Policy/rationale.  The Court found compelling the fact that the borrowers’ personal liability under the note had been discharged.  This meant that the second action had to be the same as the prior action, “which fully contemplated nonpayment due to the bankruptcy.”  Indeed the two complaints articulated the same defaults.  The Court distinguished Grant from other Indiana case law holding that second suits can be pursued if the facts necessary to establish a default in the first case are different from those necessary to establish a default in the second one.   

Related posts. 

Single Note/Multiple Mortgages In Different States: Can The Indiana Mortgage Be Foreclosed And, If So, When?

Facts:  A prospective lender client was considering a high-dollar commercial loan to be documented by a single promissory note secured by several mortgages in several states, including Indiana.  In the event of a default under the note, the lawsuit to enforce the note – the action to obtain the judgment under the note – would not be in Indiana. 

Issues:  The lender generally wanted to know whether the Indiana mortgage would be enforceable.  Since Indiana law requires mortgages to be foreclosed in the county where the mortgaged real estate is located (Ind. Code 32-30-10-3), one of my first questions was how, if at all, could the Indiana mortgage be foreclosed, given that the action on the note would be pursued in a different state?  My next thought concerned how any Indiana foreclosure action would be impacted by the promissory note case in the other state?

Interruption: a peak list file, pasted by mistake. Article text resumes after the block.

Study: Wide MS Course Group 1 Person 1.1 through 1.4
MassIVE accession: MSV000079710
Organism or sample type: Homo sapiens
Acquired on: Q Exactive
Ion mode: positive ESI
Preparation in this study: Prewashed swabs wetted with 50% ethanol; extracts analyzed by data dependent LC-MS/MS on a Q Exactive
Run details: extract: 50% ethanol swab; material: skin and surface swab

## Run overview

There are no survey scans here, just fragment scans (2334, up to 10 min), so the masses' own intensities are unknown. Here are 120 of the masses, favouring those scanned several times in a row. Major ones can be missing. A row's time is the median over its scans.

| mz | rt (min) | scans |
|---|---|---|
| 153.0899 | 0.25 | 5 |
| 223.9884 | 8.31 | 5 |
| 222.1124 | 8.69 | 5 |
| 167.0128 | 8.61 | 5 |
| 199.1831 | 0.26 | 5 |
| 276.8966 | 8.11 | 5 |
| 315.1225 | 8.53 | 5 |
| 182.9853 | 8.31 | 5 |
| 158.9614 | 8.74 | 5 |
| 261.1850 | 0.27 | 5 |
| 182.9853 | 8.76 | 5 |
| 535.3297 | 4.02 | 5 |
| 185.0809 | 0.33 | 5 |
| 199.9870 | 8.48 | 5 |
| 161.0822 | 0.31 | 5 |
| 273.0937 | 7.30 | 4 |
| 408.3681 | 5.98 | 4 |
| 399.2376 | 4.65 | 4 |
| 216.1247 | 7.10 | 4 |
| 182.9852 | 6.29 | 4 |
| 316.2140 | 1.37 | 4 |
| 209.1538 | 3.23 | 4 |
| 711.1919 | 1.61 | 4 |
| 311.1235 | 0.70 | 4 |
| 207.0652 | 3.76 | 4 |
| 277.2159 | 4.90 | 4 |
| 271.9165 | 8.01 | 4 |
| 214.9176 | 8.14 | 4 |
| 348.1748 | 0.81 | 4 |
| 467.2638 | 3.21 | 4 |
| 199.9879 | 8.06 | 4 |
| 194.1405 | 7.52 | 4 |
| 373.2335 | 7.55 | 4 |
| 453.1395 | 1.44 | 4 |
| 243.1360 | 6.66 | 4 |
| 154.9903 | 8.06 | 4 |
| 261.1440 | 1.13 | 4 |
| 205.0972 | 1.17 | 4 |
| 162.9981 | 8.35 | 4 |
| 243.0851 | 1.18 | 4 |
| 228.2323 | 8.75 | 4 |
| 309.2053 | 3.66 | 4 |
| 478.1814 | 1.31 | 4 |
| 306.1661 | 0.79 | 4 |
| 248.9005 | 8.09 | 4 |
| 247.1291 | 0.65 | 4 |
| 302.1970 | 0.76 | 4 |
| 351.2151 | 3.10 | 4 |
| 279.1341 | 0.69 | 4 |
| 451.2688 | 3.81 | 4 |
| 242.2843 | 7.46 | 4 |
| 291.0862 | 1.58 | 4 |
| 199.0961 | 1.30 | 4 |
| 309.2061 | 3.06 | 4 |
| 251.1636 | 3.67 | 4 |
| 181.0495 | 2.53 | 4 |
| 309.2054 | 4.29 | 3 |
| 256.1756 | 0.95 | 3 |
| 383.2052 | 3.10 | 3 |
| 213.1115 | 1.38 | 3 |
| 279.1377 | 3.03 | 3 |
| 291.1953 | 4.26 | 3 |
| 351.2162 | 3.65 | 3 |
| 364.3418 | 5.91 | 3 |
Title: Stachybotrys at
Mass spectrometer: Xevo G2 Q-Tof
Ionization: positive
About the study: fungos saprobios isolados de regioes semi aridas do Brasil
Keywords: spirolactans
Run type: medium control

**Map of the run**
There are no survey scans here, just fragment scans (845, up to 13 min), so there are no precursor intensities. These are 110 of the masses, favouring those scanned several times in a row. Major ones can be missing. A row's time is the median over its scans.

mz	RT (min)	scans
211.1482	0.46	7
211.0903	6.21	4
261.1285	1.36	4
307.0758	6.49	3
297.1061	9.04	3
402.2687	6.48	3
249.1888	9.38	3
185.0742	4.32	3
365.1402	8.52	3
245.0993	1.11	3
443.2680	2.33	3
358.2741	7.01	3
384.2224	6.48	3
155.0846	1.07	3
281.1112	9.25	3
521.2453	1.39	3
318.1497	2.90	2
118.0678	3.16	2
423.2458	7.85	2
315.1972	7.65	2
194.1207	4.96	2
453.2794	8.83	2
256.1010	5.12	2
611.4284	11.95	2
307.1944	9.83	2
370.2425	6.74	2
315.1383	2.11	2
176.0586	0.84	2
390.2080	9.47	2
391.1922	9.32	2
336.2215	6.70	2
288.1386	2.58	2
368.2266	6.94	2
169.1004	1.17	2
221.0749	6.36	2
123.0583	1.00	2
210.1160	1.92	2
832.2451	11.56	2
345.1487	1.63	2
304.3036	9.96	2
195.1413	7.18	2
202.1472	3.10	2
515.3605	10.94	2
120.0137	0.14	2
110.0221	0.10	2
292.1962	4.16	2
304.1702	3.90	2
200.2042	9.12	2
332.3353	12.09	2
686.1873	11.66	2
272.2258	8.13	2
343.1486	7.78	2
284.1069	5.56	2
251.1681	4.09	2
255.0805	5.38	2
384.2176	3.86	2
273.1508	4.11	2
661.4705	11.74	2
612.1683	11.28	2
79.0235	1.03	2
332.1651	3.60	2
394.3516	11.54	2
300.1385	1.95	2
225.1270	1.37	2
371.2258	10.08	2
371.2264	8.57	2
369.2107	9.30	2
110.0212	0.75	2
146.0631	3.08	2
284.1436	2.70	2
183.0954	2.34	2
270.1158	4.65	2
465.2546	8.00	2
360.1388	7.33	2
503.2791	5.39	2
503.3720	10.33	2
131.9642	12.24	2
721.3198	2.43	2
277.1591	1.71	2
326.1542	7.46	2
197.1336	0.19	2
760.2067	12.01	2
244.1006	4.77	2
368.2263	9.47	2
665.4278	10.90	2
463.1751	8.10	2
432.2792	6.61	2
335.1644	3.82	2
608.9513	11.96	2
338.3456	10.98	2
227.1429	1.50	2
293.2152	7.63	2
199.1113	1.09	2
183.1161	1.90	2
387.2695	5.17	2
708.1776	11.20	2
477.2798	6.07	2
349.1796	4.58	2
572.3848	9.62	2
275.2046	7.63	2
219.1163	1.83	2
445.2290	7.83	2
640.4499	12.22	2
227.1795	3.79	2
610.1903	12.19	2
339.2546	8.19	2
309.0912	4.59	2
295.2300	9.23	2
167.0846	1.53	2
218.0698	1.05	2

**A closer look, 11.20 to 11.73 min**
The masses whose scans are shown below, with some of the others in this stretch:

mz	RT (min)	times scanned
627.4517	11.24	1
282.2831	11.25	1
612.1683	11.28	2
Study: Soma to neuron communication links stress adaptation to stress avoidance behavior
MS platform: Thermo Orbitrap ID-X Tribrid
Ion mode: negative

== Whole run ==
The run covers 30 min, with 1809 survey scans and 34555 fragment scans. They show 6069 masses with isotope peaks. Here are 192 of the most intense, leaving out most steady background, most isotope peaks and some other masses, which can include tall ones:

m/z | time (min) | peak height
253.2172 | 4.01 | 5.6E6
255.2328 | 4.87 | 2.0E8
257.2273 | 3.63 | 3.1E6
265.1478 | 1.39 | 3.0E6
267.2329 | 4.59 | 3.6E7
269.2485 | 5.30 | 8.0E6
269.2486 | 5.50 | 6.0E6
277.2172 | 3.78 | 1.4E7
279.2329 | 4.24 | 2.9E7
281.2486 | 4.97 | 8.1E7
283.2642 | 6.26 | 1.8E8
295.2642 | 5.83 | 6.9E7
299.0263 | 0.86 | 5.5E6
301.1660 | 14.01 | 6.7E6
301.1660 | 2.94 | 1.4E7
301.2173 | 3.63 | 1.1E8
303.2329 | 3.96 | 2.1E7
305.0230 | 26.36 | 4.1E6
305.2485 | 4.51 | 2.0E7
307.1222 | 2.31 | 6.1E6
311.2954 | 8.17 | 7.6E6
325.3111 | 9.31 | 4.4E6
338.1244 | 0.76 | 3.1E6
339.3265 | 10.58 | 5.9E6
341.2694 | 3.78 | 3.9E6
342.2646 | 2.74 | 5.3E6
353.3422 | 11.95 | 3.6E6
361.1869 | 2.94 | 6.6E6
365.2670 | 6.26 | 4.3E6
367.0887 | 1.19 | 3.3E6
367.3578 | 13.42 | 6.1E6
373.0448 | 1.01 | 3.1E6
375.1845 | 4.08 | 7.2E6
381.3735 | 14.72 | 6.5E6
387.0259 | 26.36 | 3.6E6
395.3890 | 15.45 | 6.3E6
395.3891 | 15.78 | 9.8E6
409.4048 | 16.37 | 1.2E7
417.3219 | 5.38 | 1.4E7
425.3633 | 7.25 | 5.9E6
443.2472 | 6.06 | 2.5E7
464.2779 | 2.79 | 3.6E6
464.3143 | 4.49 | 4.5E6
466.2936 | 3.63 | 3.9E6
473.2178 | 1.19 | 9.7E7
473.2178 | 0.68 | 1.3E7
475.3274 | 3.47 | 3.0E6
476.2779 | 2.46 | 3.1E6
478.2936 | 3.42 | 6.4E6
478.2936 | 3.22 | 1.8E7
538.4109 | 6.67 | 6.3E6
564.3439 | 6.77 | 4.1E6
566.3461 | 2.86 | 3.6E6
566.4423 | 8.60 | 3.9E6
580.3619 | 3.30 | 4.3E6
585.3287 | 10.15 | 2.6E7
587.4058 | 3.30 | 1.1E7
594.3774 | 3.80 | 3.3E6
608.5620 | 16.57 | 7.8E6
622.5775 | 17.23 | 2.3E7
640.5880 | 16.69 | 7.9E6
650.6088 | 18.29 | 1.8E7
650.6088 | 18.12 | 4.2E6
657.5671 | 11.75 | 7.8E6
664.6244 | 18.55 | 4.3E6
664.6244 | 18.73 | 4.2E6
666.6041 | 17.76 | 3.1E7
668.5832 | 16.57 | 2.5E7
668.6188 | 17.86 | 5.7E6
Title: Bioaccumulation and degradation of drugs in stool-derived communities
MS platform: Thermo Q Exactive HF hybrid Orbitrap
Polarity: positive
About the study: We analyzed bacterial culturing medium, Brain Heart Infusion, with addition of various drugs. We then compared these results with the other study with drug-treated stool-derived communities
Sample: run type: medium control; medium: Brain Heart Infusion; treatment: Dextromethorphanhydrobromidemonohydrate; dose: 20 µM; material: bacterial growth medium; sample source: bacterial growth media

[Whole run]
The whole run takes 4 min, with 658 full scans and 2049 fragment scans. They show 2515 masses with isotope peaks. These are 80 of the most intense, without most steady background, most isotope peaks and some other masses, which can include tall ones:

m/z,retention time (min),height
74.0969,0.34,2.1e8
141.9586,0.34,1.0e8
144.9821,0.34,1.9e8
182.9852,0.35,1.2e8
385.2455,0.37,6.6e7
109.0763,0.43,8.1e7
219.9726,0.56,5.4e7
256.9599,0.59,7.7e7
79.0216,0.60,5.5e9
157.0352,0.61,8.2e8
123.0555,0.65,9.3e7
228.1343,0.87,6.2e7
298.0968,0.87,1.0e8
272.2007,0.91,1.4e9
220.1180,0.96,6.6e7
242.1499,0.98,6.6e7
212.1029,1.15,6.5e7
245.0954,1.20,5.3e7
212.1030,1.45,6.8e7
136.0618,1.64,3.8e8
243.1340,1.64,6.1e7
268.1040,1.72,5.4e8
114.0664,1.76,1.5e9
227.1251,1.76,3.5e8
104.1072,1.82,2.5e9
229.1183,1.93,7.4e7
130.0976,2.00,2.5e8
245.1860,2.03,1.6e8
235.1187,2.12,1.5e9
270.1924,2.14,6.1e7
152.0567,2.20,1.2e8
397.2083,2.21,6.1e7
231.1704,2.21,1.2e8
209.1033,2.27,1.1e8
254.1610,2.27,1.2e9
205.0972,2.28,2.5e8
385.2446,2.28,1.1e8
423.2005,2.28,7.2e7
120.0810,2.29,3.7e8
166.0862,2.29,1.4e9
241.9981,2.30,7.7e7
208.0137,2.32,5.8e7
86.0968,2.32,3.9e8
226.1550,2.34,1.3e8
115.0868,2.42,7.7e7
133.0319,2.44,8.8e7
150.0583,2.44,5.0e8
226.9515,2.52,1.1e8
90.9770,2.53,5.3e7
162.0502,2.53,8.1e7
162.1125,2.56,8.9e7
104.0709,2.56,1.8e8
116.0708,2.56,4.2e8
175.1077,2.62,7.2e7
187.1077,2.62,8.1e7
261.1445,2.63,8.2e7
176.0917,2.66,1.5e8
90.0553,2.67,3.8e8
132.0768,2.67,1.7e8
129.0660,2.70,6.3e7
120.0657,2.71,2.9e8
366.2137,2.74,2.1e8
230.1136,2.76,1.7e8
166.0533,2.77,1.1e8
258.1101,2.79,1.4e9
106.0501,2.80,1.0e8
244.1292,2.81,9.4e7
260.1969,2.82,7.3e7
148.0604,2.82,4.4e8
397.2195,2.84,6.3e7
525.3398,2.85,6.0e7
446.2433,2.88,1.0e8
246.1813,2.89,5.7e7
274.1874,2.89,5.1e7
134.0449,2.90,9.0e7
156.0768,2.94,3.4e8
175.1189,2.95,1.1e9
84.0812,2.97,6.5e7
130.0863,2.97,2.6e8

Statutes: I reviewed several Indiana statutes for answers, including I.C. 32-30-10 (Mortgage Foreclosure Actions) and I.C. 32-29 (Mortgages).  According to my research, there are no statutes directly on point.  None of the statutes contemplate what to do when there are multiple mortgages in different states securing a single note, although from experience I understand that a debt can be secured by multiple mortgages.  Generally, the structure appeared to be sound.  The enforcement of a default was the trickier matter.  Other than I.C. 32-30-10-3 mentioned above, the only other instructive Indiana statute was I.C. 32-30-10-10, which says in pertinent part:

A plaintiff may not:
(1) proceed to foreclose the mortgagee’s mortgage:
    (A) While the plaintiff is prosecuting any other action for the same debt or matter that is secured by the mortgage; [or]
    (B) While the plaintiff is seeking to obtain execution of any judgment in any other action